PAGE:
THE ANGLO-RUSSIAN CONVENTION.
[To THE EDITOR Or THE "SPECTATOR."]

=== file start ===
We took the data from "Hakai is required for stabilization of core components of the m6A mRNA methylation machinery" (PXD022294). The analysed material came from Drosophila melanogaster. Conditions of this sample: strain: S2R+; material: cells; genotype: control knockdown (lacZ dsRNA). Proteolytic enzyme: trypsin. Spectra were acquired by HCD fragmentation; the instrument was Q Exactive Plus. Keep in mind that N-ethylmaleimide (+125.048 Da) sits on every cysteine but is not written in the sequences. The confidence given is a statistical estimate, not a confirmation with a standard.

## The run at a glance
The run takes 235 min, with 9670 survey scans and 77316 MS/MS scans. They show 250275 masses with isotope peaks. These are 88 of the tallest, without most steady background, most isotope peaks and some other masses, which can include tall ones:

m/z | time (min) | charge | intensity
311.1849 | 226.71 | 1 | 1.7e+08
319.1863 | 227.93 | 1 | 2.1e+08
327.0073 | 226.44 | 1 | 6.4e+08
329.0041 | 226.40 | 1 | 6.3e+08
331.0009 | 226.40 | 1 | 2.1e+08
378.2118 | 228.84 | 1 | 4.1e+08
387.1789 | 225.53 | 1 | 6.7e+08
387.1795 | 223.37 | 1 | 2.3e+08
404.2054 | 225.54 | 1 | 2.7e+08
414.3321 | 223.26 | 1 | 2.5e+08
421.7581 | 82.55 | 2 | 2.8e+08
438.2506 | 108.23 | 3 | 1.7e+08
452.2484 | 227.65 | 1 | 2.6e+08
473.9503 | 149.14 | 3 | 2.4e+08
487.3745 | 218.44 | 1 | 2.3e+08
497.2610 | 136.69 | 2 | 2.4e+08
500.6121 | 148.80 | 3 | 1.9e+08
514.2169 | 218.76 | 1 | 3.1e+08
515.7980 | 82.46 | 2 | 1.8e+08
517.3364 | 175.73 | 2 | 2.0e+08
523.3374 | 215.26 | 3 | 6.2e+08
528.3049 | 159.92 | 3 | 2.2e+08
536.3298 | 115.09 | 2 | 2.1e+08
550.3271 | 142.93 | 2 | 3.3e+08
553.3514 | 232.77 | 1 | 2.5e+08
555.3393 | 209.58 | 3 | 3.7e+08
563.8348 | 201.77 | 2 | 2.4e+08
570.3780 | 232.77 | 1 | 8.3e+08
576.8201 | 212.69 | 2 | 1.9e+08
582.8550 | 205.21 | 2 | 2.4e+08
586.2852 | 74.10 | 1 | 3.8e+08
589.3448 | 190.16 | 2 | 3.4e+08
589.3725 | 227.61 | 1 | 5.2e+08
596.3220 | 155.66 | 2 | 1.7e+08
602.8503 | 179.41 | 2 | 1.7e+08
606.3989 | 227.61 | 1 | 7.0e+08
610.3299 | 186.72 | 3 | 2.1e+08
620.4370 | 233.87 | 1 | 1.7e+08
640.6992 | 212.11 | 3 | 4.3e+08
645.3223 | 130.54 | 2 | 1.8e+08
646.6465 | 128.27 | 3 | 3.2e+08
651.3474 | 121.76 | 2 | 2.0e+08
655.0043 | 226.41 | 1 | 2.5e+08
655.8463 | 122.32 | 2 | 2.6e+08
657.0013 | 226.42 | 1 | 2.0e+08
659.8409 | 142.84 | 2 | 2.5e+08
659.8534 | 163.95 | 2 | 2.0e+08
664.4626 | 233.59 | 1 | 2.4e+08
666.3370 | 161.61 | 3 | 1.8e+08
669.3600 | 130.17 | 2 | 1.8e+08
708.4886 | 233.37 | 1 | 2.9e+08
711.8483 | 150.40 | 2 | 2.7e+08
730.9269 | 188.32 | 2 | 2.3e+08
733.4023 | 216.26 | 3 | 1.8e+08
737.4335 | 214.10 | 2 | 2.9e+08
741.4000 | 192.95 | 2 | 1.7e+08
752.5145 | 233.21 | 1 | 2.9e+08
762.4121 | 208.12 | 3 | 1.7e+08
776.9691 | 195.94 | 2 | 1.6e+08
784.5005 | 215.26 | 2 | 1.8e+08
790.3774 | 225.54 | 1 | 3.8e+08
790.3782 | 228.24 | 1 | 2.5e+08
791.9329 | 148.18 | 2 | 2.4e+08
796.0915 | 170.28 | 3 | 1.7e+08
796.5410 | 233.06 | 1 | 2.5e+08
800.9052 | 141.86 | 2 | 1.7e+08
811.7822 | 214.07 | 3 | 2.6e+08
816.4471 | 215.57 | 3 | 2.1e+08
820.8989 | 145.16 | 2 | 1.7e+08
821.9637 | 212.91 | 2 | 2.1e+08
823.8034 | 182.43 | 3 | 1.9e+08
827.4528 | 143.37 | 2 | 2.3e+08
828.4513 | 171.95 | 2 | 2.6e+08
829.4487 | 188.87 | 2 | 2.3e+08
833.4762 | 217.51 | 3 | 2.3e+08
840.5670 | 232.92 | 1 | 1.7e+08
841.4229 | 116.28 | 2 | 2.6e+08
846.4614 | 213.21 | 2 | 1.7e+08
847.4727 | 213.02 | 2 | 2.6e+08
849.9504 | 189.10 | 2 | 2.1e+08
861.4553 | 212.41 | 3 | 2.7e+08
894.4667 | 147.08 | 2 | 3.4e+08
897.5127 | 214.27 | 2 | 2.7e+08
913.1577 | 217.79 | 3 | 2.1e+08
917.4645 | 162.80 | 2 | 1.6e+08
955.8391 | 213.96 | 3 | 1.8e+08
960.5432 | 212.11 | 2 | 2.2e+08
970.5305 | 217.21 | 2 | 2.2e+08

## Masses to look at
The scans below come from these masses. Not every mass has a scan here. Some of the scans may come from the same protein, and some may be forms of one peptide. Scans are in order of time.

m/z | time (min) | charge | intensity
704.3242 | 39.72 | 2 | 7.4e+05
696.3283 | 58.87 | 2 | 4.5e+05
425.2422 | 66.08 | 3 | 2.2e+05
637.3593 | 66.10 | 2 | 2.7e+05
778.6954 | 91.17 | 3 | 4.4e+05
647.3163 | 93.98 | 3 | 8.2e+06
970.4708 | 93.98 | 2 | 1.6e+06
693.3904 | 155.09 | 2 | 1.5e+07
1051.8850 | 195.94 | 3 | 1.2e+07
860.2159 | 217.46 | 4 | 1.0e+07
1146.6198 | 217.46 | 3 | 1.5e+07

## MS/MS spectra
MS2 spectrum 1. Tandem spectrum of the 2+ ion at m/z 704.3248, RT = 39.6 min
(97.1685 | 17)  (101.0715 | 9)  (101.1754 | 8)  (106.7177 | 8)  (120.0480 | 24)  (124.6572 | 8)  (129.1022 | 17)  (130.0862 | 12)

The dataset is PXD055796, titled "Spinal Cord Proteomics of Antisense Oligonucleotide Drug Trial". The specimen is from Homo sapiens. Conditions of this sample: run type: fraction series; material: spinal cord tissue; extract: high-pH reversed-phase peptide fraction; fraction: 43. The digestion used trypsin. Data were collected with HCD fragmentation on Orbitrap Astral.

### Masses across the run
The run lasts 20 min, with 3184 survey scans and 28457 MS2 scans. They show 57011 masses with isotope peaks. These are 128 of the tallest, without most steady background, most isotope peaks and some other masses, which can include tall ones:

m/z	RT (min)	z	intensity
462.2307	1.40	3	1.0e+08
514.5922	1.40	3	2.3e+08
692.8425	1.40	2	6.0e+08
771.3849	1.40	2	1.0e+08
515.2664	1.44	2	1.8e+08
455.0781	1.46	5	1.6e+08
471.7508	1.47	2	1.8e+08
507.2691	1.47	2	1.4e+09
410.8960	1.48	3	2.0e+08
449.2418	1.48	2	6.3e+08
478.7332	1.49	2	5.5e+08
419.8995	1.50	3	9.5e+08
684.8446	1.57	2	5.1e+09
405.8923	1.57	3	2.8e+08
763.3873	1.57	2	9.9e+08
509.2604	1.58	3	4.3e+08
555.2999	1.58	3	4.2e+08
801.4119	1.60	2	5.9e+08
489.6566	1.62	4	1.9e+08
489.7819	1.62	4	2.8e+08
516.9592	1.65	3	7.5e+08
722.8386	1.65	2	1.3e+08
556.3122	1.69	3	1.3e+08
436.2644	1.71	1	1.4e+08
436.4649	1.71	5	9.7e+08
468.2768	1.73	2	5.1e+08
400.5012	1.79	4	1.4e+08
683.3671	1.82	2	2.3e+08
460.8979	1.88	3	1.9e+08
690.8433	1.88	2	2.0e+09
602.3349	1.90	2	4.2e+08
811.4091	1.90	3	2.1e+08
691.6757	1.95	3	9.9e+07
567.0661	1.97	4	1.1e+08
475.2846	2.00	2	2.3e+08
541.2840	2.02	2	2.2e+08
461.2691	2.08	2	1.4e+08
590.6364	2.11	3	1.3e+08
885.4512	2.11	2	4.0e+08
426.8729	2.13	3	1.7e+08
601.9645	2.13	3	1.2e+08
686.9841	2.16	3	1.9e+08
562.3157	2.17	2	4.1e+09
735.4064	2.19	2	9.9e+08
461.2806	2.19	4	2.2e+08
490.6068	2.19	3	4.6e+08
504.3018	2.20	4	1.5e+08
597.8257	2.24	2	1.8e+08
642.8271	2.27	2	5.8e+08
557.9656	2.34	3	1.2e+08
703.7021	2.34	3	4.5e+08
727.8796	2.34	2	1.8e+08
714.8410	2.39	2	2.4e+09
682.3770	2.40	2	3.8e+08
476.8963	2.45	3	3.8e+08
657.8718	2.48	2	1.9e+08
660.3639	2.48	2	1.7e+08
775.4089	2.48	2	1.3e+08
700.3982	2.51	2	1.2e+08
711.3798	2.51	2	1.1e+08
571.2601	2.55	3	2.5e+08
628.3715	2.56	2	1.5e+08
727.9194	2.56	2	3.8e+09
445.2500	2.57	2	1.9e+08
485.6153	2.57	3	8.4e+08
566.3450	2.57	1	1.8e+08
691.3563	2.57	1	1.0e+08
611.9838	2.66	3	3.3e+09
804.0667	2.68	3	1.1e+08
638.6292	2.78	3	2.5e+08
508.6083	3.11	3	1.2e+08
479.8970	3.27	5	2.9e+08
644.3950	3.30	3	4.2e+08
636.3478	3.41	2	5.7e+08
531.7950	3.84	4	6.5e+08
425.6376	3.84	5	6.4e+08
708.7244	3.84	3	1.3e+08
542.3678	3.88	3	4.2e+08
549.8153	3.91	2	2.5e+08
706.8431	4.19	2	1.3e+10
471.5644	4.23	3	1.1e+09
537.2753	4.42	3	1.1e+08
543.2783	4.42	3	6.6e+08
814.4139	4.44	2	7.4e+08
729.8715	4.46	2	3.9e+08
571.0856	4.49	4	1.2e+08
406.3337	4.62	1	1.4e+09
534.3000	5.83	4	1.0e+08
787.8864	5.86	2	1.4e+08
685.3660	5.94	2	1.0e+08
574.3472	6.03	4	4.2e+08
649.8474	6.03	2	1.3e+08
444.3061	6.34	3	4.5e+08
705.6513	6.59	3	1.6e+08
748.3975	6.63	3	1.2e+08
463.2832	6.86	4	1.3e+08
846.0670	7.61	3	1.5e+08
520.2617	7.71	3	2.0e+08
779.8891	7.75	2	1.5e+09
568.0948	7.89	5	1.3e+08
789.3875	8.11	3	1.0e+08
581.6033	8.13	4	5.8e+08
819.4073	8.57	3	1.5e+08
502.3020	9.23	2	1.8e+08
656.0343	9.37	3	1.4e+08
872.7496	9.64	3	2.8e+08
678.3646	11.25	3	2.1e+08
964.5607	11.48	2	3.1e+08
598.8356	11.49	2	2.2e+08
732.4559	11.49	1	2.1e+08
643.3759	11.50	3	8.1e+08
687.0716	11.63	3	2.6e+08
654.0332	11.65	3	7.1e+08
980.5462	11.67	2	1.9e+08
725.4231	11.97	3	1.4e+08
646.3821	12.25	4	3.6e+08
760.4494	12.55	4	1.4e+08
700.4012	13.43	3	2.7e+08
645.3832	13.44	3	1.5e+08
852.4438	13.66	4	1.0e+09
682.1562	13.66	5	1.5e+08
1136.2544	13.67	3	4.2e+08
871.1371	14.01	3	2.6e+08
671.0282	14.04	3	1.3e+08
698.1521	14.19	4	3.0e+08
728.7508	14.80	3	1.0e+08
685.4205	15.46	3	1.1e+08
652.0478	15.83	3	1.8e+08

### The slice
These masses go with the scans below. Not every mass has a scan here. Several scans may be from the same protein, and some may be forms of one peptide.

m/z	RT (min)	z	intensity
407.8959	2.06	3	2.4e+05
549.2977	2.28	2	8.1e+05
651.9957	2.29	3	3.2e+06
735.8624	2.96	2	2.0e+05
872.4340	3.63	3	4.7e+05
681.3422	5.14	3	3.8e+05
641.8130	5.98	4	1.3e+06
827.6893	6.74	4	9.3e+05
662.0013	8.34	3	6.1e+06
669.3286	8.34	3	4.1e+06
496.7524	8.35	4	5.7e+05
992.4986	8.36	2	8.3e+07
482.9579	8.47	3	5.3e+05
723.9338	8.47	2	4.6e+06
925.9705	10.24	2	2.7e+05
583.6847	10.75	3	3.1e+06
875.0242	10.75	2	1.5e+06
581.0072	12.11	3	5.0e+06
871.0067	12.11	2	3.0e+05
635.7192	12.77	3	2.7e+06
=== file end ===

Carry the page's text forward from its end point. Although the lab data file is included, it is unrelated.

see in your issue of September 7th you state that the Anglo-Russian Convention has enabled us among other things to exercise some check on Russia, and without that Conven- tion we should have been able to exercise none. I had hoped that the debate in the House of Lords last July had served to dispel the dangerous delusion that the Convention had checked Russia in Northern Persia. Russian control is the only power that exists in that country to-day, and is stronger than outward appearances reveal. All that the Convention has effected is to have enabled Russia to do this without causing friction with us. Our Government have tamely acquiesced and have dulled the ears of the British public by crying peace when there was no peace. Russia is quite con- sistent. In 1871 a well-known general said Russia advances by one of two ways: either by force of arms or under the cover of a treaty. She has selected the latter course in the case of Persia. Your assertion that this country could have exercised no check without the Convention is at variance with the defensive argument that our foreign policy must not be con- sidered merely by its action in the particular locality but as part of a whole. It follows, then, that diplomatic pressure can be applied in a variety of forms and in places other than the actual scene or locality concerned. But, of course, so long as the shortsighted anti-German policy is adopted it is difficult to protect our Empire from more imminent dangers. --I am,